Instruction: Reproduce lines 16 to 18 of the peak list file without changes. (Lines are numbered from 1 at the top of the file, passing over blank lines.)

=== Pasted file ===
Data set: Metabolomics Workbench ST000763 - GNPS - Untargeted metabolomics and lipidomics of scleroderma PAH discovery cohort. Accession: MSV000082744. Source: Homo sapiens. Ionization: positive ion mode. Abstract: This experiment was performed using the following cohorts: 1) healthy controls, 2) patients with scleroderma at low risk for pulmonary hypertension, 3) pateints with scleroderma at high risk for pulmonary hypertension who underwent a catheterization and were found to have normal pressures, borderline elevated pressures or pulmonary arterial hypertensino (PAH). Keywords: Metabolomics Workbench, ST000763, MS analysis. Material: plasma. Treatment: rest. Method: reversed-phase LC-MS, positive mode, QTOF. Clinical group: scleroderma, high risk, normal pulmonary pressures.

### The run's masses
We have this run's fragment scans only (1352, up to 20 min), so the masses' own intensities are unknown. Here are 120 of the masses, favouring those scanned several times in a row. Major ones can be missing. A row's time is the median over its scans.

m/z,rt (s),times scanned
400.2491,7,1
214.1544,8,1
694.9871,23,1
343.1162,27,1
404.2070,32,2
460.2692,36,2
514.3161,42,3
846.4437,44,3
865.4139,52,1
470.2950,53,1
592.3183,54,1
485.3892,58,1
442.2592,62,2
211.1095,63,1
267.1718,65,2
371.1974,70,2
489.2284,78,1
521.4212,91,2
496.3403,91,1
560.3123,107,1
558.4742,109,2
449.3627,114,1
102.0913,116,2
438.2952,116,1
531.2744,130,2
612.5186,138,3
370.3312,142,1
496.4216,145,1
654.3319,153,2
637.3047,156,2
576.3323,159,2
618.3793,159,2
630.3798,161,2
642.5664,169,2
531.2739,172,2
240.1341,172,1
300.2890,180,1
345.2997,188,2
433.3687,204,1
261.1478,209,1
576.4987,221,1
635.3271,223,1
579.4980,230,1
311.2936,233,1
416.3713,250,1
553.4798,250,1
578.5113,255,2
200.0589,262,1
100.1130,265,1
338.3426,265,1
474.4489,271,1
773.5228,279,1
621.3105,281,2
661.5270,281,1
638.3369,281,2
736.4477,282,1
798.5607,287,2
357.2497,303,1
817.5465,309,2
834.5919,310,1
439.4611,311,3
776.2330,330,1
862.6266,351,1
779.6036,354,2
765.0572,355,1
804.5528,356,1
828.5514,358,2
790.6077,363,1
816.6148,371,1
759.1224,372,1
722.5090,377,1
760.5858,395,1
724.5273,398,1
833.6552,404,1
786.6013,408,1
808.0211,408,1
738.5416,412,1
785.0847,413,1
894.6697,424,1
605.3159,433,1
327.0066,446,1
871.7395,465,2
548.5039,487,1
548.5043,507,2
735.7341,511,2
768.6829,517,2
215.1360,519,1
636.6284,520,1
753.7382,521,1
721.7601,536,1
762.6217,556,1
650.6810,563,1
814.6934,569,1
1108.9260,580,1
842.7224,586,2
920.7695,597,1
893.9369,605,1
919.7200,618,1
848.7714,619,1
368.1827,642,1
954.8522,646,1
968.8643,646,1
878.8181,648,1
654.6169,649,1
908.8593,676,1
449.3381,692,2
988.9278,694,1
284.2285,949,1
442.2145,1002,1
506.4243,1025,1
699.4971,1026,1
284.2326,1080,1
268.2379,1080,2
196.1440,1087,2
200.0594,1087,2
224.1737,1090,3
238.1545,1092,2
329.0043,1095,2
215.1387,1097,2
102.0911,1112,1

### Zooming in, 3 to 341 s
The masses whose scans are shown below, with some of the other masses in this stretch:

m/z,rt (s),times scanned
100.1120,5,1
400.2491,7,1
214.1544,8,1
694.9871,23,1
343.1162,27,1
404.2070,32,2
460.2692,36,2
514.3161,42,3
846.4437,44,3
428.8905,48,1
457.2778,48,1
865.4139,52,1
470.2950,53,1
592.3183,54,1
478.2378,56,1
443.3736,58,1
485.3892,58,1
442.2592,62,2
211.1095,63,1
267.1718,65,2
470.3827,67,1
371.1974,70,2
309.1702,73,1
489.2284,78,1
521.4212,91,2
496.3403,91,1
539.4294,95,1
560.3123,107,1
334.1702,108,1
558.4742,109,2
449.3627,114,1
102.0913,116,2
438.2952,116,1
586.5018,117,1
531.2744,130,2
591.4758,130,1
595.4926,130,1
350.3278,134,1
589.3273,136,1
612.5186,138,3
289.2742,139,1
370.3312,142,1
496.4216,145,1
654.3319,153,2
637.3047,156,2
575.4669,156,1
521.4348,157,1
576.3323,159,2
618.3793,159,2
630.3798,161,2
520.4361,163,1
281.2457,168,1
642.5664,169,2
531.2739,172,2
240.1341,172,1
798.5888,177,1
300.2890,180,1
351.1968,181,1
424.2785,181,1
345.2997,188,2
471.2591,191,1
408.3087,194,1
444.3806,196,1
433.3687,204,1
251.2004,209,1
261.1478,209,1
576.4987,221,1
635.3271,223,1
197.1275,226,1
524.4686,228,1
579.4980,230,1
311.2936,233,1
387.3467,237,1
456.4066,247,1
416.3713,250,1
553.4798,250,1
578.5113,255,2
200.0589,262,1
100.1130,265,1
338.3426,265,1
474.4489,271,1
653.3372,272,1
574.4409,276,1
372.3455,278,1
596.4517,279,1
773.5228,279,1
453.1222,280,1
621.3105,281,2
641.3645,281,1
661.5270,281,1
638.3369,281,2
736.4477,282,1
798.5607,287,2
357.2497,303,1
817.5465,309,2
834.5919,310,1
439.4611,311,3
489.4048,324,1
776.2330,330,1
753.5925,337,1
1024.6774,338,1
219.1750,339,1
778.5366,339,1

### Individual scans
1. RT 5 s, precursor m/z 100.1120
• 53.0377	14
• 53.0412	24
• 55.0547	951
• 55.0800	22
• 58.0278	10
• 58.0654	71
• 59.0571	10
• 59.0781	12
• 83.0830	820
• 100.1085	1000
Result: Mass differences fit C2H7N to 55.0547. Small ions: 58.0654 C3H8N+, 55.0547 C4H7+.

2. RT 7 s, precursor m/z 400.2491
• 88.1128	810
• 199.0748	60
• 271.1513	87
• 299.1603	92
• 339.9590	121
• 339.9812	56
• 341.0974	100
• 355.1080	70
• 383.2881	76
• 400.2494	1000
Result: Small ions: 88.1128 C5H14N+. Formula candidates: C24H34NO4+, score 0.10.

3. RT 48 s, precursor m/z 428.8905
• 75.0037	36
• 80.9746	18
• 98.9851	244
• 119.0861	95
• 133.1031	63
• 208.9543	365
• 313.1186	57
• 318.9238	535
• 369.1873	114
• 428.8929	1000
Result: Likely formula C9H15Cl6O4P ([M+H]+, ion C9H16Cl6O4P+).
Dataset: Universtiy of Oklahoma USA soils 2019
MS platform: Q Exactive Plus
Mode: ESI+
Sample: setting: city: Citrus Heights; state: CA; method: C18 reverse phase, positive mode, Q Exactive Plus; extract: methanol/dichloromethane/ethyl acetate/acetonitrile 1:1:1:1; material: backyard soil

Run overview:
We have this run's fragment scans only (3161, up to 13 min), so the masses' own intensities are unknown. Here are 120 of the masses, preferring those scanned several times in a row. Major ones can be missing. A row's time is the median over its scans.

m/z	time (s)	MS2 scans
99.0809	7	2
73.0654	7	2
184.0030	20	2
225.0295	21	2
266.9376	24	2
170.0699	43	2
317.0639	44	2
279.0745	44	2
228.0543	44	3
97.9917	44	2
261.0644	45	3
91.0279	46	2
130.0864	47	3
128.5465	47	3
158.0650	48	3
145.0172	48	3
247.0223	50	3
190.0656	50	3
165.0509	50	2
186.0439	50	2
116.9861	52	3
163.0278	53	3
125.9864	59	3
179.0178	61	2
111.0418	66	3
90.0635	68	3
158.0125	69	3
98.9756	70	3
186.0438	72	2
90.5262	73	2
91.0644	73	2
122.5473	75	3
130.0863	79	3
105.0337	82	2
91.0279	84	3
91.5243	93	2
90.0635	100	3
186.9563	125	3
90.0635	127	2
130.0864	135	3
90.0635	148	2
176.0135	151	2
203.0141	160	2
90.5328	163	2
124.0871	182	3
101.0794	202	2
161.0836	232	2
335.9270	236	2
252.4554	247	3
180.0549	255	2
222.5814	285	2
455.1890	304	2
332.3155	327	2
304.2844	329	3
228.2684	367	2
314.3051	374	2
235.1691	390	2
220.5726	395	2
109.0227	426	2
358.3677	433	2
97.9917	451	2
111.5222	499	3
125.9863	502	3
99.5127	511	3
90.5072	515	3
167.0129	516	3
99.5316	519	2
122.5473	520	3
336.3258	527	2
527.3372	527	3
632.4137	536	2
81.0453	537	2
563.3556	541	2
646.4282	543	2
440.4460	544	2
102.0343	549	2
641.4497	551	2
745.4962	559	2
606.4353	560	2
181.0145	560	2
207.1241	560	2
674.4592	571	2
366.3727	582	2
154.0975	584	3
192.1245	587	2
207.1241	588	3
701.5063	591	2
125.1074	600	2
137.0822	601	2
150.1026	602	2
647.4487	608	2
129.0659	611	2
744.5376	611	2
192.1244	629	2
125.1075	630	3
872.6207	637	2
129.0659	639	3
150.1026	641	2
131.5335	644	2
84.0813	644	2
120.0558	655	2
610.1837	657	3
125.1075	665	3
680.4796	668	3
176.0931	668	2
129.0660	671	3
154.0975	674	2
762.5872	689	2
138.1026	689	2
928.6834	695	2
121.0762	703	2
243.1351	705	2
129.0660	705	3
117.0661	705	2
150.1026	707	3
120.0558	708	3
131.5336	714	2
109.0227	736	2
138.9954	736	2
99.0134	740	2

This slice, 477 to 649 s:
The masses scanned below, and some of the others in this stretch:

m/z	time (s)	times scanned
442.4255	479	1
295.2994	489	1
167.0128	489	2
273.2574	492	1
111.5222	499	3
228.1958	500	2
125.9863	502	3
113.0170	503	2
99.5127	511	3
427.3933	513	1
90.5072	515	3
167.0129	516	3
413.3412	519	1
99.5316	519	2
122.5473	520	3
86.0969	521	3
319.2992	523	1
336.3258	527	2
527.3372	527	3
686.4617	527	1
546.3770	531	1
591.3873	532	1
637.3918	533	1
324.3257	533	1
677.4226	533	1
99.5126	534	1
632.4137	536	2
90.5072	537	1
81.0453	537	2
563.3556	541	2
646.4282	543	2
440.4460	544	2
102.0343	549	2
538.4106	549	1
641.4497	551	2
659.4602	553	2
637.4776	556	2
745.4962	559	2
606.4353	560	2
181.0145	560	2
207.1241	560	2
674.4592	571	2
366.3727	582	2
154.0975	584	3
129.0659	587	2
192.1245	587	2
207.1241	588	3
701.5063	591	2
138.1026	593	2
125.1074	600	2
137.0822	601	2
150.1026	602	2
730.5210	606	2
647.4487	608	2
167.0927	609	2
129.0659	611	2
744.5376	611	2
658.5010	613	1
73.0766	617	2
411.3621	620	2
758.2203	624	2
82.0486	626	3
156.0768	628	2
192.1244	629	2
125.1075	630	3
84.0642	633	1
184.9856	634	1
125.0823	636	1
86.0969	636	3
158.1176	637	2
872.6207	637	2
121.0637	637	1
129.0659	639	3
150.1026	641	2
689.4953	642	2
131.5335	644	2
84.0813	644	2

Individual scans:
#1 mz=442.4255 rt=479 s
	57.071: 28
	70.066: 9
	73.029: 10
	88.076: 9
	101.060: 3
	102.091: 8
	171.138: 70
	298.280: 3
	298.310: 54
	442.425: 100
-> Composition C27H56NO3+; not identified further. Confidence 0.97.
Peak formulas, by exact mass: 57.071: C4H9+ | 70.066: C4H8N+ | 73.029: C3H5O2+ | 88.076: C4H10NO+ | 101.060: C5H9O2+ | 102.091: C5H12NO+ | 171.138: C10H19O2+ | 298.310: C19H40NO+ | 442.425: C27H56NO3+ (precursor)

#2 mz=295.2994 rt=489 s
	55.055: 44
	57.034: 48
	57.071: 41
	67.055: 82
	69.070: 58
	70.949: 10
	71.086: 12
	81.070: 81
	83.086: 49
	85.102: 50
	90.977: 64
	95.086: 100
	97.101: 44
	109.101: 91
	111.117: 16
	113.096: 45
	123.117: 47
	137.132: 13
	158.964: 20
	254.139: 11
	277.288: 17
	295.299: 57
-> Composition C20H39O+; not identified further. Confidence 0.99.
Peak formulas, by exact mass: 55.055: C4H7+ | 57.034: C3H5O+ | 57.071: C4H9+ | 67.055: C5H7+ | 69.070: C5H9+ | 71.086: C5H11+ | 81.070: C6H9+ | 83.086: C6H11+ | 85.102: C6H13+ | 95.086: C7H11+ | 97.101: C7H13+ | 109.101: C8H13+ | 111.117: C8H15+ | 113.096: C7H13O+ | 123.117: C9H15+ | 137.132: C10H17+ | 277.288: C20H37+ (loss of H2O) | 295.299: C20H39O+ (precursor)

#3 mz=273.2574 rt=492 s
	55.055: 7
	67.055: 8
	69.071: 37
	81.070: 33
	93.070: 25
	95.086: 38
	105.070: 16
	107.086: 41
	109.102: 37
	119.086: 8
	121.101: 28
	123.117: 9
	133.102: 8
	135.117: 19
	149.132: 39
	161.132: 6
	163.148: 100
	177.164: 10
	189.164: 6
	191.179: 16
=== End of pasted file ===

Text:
485.3892,58,1
442.2592,62,2
211.1095,63,1